Alberta municipalities want their say in the legalization process

An outline of the Alberta Urban Municipalities Association's response to the recent Task Force report.

The Alberta Urban Municipalities Association (AUMA) responded to the federal government’s Task Force on Marijuana Legalization and Regulation’s call for input through a public letter released on August 3rd, 2016. In it, they address the federal government’s five key themes and highlight what they see as concerns and opportunities moving forward.

Overall, the AUMA’s input reinforces two key points:

1) Given that Municipalities and their officers will be at the frontline of delivery and implementation for whatever regime is developed in the end, the federal government must continue to engage with cities to ensure they are included in the decision making process.

2) Cities already have the tools in place to manage much of the oversight that will be needed — including zoning powers, licensing bodies, and enforcement officials. They will however, require training, support and clear guidance from the federal government before moving forward.

Areas of biggest concern

The AUMA highlights four key concerns throughout the document:

  1. Marketing and labelling: There is a need for strict labelling and restriction on the potency of THC in products with particular concern for edibles, the AUMA contends. They also want to see similar restrictions on marketing and advertising imposed on the industry to those we see in the current cigarette market.
  2. Home growing: The AUMA is very concerned about the potential security and health and safety risk of home growing (note: this letter was released before the updated ACMPR was revealed in late August 2016). In particular, they want strict rules in place on the number of plants that can be grown at home, as well as clear insurance and security protocols. Further, the AUMA has called for clear rules to be provided to law enforcement officials so they are able to easily identify legal home grows from illegal production facilities.
  3. Driving under the influence: The AUMA sees an opportunity for Canada to take a leadership role in the research and development of new tools to monitor and enforce current impaired driving rules, including the development of accurate roadside testing. They also call for a public health and education campaign on the dangers and alternatives to impaired driving to run in parallel with legalization, similar to past campaigns on drinking and driving.
  4. Proliferation of storefronts: While the AUMA acknowledges the need for some form of storefront access for recreational cannabis to be introduced in order to compete with the ease of access provided by the black market, they are concerned about the normalization and proliferation of marijuana that could accompany the introduction of privately run storefronts. Instead, they suggest that marijuana be dispensed through existing locations - such a post offices or pharmacies.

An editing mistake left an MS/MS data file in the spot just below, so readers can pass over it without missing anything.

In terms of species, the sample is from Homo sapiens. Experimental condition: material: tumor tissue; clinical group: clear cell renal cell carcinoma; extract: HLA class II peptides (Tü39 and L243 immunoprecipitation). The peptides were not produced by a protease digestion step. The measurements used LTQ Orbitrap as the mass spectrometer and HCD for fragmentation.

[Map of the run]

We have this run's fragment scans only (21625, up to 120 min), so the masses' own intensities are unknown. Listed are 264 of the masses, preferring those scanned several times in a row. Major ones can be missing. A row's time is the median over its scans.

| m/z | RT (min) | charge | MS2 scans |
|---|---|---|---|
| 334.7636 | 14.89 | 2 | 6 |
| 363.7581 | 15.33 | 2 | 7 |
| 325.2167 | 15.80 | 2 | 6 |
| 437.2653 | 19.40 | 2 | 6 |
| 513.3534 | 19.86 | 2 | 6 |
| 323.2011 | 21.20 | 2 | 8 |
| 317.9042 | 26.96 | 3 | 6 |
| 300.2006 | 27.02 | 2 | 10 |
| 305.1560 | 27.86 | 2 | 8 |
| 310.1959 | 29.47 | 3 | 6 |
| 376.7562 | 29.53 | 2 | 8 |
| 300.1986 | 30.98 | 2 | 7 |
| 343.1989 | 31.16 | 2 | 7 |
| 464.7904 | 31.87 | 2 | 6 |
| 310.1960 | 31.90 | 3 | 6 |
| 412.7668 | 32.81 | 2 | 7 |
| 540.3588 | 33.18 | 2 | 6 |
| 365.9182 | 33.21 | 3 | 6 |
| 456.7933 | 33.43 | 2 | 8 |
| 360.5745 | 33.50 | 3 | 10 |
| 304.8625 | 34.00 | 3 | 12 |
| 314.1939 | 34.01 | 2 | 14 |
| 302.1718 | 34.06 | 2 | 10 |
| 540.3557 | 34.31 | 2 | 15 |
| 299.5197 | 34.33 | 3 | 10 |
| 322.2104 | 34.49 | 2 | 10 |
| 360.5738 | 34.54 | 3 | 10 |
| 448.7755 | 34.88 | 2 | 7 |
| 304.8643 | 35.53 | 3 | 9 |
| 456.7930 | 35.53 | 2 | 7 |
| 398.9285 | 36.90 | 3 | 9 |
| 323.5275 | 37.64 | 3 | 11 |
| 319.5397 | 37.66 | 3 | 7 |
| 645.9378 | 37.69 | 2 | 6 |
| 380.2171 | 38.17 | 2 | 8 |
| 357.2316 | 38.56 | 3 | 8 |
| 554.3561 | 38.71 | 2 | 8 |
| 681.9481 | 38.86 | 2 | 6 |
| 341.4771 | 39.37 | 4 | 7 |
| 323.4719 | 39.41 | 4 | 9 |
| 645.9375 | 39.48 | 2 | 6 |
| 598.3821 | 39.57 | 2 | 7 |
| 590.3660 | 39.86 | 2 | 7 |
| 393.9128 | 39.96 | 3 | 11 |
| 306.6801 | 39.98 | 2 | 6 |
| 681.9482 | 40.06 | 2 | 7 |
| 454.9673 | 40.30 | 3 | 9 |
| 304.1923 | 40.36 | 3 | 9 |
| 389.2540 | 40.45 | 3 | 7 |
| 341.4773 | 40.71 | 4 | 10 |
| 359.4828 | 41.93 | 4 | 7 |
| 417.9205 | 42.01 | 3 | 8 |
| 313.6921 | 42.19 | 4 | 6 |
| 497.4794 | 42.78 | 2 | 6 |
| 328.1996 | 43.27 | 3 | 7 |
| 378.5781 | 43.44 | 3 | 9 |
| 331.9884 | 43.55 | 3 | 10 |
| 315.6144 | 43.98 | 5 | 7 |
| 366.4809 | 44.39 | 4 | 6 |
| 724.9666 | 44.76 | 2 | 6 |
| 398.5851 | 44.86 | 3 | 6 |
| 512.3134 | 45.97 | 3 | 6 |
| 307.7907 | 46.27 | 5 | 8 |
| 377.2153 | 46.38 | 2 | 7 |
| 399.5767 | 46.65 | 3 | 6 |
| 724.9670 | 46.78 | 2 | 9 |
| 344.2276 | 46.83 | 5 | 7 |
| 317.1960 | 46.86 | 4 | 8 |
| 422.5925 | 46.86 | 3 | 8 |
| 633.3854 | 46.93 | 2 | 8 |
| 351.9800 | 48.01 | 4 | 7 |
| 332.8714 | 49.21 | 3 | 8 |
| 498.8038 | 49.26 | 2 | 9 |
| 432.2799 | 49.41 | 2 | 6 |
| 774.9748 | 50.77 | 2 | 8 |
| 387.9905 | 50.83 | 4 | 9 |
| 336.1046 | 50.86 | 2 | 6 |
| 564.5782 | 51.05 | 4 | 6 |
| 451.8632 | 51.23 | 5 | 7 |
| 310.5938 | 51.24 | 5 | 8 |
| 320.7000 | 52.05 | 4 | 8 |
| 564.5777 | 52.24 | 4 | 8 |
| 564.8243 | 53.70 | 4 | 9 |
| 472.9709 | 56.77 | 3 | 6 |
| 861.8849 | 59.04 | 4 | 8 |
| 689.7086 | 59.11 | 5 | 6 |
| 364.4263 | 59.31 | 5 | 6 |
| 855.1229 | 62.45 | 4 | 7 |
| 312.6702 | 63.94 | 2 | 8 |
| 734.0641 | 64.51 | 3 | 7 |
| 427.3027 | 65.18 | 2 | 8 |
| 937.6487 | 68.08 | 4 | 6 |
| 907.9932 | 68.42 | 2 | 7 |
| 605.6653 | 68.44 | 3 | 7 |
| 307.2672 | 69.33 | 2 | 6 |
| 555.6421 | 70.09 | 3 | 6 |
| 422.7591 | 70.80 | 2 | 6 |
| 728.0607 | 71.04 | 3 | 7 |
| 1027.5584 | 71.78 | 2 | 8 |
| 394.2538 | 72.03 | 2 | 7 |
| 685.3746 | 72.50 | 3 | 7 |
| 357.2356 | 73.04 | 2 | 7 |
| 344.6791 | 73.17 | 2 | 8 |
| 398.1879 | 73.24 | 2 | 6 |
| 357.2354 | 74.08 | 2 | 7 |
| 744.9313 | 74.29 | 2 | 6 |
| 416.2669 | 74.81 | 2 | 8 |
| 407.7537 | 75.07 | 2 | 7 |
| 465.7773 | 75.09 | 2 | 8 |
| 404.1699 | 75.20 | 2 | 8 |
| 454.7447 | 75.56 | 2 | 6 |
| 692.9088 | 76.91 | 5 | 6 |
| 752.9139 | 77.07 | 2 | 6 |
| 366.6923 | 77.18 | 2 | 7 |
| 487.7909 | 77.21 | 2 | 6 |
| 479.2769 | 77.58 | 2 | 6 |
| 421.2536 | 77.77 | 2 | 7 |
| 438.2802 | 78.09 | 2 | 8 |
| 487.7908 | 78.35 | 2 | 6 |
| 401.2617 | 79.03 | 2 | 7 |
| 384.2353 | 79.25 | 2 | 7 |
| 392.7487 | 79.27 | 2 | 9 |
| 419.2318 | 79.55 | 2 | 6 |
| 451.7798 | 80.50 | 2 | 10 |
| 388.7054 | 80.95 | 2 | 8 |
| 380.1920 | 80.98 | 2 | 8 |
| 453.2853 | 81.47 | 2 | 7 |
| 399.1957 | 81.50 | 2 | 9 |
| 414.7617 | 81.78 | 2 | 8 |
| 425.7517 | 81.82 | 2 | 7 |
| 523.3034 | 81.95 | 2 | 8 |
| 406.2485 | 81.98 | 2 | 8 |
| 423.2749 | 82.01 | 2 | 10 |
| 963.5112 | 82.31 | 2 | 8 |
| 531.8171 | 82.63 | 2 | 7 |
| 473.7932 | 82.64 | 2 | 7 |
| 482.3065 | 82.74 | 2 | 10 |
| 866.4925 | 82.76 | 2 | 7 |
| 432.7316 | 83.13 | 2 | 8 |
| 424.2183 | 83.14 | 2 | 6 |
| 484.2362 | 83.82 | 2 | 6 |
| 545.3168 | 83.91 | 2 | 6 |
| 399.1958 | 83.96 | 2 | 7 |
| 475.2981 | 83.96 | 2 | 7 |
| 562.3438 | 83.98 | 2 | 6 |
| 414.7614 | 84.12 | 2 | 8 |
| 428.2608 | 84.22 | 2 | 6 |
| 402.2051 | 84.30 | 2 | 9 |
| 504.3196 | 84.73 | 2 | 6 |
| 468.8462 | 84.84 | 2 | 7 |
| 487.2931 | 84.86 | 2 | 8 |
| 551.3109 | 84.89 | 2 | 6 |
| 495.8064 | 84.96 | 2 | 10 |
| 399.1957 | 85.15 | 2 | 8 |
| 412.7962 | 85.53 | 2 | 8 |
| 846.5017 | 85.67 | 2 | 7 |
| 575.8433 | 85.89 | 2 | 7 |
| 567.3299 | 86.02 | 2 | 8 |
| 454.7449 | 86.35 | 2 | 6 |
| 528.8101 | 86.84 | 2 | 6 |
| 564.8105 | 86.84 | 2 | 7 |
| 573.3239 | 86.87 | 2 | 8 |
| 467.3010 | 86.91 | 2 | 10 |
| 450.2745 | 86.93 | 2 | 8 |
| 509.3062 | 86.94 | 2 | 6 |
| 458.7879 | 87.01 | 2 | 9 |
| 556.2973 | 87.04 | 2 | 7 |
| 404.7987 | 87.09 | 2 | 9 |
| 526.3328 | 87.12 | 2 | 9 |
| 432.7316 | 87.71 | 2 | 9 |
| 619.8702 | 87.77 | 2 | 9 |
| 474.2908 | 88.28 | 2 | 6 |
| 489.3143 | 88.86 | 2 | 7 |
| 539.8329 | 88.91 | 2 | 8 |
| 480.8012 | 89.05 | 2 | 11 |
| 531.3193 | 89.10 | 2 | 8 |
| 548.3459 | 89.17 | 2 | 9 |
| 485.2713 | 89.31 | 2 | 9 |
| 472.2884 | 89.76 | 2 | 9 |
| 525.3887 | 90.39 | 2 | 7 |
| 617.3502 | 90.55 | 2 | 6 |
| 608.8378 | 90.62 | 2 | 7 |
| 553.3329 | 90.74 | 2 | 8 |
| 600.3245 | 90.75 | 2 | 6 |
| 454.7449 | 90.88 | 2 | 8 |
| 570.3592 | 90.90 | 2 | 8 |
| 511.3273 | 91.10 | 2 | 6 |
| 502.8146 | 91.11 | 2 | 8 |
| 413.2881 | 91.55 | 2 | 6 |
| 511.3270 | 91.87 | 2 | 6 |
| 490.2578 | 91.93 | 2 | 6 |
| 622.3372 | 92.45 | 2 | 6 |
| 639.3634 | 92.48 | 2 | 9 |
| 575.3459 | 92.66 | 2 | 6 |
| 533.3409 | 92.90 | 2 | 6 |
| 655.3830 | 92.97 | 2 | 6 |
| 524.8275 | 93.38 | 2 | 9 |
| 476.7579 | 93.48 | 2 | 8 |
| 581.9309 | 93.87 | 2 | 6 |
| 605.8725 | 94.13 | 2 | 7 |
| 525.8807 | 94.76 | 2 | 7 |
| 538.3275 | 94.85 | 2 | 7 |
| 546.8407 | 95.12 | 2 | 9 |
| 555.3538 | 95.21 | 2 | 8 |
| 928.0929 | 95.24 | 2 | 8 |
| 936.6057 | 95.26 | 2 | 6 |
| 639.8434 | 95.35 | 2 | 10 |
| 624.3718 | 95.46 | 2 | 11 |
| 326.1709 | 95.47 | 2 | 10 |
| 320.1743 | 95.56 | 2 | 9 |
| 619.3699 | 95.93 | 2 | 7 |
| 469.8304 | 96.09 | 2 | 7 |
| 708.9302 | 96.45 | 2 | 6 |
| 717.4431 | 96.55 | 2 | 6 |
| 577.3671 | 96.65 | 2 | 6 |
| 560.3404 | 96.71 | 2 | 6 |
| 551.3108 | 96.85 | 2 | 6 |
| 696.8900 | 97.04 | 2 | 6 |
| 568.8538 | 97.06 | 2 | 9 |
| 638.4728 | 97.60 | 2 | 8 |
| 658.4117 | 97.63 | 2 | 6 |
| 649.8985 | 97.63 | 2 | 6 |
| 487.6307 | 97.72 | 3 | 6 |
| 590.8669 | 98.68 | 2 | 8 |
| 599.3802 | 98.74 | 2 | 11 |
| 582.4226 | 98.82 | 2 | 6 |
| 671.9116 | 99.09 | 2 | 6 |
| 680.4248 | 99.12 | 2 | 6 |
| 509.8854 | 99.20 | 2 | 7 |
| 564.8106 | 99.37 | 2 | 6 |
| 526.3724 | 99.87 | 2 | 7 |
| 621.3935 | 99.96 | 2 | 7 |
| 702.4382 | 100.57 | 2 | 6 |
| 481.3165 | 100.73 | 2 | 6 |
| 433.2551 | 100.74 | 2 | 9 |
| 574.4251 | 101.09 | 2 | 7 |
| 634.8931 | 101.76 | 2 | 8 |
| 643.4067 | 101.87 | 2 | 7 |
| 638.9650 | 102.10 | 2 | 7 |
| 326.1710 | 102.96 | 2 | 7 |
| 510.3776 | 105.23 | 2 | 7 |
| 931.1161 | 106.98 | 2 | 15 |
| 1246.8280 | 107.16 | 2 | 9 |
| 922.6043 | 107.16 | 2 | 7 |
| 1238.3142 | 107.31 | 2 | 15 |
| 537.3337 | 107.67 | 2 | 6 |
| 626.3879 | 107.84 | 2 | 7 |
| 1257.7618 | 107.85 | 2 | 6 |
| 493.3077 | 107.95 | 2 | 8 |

The letter is as interesting for what it does say as it is for what it declines to say. In particular, the AUMA chose not to respond to two points of concern that have been very topical in other jurisdictions: namely, what age limit should be imposed on the use of marijuana for personal use, as well as what role the current medicinal Licensed Producers should play in a recreational market. However, given that there is only one LP currently in operation in Alberta, it is not surprising that the Association has little stake in that conversation.

The AUMA appears open and ready to handle to the legalization of cannabis, and has made it clear that they, along with their municipal counterparts across the country, should remain key contributors in the development of future regulations.

The AUMA will also be discussing the municipal implications of marijuana legislation at their upcoming convention in early October. Panel description — attendees will learn from a panel of industry and legal experts: the current state of the law, who is entitled to produce, what standards/regulations municipalities are required to comply with, home grow and what it means for municipalities, what legalization may look like, and  what municipalities should be doing to prepare for the changes in this industry.

 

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